Students from KS Maui participated in the blessing of the Maui, Moloka‘i & Lāna‘i regional office and community resource center in downtown Wailuku (where the former Wailuku Federal Credit Union once stood at 175 Market Street).
Kamehameha Schools held a blessing earlier this month to open its new Maui, Moloka‘i & Lāna‘i regional office and community resource center in downtown Wailuku after completing renovations.
“This new regional office creates an opportunity for Kamehameha Schools to lay down deeper roots and connections in this community,” said KS Vice President of Community Engagement and Resources Kā‘eo Duarte. “With a location closer to Native Hawaiian families and educational partners, we look forward to working side-by-side with this region’s stakeholders to work toward educational success for keiki and a thriving lāhui.”
The fee simple property, the site of the former Wailuku Federal Credit Union, is at 175 Market Street and includes a 2,688 sq. ft. single-story building constructed in 1972 that sits on a land area of 15,987 sq. ft. The site had been vacant for two years.
The office is situated a half-mile from the Hawaiian homestead community of Paukūkalo, the location of two KS preschool classrooms, and two miles from the state Department of Hawaiian Home Lands’ homestead of Waiehu Kou – with four subdivisions and a large native Hawaiian community. Hawaiian agencies and organizations such as DHHL, ʻAha Pūnana Leo o Maui, the Queen Lili‘uokalani Children’s Center and government offices are all within a mile of this location. Community events held in Wailuku on Market Street will provide KS with a venue to highlight its services and programs, and those of partners and collaborators.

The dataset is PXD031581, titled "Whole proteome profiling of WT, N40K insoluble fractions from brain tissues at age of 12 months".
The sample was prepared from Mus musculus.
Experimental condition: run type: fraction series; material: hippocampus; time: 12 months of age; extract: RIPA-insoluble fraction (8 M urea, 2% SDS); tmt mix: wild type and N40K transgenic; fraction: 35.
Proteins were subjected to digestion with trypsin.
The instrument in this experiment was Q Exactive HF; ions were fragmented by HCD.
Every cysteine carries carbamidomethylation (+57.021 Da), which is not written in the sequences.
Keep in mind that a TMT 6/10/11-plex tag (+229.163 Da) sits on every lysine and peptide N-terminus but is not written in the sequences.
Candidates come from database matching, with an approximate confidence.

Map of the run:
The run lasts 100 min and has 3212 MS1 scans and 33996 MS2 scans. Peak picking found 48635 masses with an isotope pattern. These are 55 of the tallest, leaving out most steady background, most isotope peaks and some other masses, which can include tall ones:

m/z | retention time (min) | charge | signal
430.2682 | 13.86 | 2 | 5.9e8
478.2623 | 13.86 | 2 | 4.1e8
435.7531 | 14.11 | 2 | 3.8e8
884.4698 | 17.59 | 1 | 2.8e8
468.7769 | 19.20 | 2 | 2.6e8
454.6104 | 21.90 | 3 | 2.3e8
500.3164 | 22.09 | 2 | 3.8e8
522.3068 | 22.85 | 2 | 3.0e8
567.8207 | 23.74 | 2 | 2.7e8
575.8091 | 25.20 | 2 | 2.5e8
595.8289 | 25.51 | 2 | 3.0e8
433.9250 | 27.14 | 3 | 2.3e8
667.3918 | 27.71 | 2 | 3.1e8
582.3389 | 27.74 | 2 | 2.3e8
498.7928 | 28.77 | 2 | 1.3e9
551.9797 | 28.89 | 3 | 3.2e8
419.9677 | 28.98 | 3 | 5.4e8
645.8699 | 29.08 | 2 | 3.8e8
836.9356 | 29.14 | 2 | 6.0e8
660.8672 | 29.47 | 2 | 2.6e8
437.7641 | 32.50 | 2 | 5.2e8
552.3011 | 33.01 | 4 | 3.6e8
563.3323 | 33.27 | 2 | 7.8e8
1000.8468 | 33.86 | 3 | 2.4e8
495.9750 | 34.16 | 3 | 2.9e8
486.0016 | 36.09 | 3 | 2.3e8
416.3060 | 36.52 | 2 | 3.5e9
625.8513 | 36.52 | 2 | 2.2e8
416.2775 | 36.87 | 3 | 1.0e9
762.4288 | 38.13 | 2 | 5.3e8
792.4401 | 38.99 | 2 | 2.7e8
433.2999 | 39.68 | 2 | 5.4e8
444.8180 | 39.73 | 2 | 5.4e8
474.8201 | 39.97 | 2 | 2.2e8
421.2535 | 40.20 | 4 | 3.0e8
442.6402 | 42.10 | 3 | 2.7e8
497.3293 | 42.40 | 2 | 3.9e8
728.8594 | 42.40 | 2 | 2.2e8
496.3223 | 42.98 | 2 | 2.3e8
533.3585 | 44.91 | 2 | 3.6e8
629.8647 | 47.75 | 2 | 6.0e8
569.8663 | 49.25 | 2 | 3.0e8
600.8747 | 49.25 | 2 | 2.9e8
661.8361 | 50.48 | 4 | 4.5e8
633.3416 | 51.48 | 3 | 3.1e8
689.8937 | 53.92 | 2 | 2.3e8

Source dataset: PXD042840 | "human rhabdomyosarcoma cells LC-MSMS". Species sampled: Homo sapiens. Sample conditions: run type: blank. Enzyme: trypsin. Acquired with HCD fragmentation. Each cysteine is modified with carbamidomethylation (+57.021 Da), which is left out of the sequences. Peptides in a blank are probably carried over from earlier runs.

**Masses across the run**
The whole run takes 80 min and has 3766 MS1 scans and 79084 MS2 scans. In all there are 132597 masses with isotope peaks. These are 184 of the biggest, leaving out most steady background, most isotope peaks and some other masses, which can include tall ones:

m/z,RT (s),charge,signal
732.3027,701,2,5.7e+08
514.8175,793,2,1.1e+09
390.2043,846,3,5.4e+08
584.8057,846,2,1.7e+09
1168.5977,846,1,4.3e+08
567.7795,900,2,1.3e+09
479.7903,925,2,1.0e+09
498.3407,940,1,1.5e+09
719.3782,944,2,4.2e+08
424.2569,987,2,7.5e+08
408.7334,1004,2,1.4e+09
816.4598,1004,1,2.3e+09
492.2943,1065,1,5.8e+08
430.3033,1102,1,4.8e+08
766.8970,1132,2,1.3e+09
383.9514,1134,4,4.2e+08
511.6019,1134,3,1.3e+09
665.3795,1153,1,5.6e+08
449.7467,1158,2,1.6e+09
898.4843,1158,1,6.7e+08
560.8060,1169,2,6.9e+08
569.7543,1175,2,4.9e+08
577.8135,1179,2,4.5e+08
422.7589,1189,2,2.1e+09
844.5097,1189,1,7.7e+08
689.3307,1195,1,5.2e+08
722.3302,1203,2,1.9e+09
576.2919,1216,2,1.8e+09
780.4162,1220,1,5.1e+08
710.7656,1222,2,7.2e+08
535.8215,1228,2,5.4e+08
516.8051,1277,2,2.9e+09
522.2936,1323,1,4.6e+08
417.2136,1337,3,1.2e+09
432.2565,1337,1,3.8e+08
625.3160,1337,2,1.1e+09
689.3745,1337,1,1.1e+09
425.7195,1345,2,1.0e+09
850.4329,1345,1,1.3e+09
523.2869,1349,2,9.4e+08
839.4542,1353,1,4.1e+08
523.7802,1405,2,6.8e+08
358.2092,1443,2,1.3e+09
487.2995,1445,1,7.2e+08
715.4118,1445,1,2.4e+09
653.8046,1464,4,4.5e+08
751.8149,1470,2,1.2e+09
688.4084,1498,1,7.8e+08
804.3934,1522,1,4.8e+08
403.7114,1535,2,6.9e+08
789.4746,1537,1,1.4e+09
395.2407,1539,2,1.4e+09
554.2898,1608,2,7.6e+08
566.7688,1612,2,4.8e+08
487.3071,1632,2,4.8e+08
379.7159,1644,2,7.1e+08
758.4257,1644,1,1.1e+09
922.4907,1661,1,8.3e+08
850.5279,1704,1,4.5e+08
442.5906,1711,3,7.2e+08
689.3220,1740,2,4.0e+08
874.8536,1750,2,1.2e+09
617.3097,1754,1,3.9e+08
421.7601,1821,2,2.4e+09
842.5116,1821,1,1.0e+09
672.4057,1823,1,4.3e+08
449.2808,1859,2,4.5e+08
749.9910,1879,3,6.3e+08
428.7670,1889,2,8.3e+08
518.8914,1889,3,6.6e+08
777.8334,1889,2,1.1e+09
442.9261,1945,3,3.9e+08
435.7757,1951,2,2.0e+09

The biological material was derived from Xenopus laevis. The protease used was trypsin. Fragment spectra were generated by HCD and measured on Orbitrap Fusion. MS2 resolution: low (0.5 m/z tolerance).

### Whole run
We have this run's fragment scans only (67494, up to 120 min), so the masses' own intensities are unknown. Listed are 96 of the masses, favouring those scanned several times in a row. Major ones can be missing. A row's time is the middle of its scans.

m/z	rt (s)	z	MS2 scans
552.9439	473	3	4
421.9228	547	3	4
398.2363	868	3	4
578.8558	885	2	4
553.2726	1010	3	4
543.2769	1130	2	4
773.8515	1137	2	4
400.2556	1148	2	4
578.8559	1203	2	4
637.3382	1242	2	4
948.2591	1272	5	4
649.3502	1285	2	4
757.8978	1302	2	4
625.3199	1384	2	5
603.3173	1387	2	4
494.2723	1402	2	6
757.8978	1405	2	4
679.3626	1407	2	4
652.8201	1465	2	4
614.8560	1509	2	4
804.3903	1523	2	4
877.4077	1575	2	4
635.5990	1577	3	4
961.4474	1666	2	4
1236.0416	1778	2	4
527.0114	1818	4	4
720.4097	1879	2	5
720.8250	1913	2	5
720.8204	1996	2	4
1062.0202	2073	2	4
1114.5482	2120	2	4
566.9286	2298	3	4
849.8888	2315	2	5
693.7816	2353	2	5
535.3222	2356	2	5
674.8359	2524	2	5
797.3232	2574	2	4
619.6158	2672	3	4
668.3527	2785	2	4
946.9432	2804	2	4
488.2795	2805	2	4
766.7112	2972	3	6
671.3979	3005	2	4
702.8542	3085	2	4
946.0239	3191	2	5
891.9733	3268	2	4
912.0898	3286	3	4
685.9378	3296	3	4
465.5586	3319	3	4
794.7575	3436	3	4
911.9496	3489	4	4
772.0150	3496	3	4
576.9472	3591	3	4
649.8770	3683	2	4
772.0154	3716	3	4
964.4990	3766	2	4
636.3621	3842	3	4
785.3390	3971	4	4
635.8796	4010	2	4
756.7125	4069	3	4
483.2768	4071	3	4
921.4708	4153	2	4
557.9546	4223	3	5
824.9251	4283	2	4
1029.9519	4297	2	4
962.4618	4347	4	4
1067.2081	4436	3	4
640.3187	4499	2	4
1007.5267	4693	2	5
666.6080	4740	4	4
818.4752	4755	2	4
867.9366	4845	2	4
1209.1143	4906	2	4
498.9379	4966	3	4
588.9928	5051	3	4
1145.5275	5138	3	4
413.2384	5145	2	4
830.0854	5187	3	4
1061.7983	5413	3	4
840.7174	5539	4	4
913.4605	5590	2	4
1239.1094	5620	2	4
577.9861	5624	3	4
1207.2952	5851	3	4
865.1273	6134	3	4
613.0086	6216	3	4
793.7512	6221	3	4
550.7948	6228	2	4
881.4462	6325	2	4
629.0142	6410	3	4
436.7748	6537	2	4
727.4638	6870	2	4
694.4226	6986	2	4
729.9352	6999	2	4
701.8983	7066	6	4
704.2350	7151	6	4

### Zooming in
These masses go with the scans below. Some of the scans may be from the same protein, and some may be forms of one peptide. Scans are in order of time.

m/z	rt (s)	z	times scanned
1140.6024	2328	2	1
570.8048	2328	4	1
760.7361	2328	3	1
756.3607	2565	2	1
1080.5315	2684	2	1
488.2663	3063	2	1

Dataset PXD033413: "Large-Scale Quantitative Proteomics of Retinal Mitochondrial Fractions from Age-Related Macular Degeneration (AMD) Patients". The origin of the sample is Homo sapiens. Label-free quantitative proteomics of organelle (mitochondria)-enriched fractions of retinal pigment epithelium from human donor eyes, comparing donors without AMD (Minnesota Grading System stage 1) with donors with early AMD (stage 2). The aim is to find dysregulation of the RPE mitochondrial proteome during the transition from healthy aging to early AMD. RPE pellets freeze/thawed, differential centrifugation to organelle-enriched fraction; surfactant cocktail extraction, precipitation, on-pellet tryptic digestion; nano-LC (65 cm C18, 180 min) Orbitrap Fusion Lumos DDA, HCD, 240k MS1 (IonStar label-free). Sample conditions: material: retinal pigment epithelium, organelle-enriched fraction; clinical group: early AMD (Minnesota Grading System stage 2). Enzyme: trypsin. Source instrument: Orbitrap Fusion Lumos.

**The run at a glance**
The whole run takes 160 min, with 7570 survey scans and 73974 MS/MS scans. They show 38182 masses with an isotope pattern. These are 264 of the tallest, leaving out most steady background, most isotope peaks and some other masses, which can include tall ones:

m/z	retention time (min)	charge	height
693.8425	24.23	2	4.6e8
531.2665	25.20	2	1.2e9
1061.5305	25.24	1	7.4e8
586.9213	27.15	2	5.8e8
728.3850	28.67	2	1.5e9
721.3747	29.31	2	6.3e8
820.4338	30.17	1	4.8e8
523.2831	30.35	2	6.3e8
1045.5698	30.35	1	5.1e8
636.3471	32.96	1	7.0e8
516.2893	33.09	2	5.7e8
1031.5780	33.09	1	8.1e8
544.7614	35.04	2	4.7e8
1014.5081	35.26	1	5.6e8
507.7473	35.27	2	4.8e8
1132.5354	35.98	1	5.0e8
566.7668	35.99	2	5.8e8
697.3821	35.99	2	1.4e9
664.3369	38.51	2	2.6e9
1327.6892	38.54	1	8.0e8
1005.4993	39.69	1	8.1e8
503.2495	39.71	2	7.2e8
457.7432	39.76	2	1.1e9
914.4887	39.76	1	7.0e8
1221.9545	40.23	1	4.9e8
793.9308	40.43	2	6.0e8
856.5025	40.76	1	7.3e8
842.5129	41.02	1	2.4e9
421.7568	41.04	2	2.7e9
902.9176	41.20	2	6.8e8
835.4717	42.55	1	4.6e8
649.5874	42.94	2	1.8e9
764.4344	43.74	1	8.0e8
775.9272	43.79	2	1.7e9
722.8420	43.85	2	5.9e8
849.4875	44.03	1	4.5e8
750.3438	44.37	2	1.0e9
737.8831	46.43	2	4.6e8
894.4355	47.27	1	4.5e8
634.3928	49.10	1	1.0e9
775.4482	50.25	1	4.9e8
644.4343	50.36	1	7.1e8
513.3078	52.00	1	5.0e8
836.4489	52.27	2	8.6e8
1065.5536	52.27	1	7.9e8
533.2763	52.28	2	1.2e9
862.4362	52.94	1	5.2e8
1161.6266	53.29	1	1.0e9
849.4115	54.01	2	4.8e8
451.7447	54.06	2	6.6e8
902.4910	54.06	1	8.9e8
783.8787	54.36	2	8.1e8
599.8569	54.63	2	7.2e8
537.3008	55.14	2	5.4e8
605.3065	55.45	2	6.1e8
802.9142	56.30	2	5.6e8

“Our community staff and services on Maui are now under one hale, in a convenient one-stop center to serve our Hawaiian families,” said Venus Rosete-Medeiros, regional director for Maui County, which includes Moloka‘i and Lāna‘i. “We are excited at the prospect of keiki and ʻohana using this multi-purpose space in an effort to engage community and partners so that we are able to better serve Native Hawaiians and our education and community partners.”
Among the community collaborators attending the blessing were Greg Dela Cruz, senior pastor of Living Way Church Maui in nearby Happy Valley who also participated in the blessing ceremony. Dela Cruz is also an instructor Kamalama, a Hawaiian values-based parent education program. “For the past seven months, we’ve been involved in this project funded by Kamehameha Schools for our parenting curriculum, taking it to Moloka‘i, Lāna‘i and extending our reach on the island of Maui as well to Hāna, Kīhei and Lahaina. We’ve touched dozens of people with this class,” Dela Cruz said.
Another community collaborator, Kau‘i Kanaka‘ole, executive director of the non-profit Ala Kukui, a retreat center in Hāna, also attended the event. “We work to create opportunities for people to have connections – deep spiritual connections and cultural connections – between themselves and the environment and other people around them,” Kanaka‘ole said.
“Kamehameha Schools has utilized our retreat center for its summer and intercession programs so it’s been a partnership where we have provided the space and connection to community and children in a safe environment.”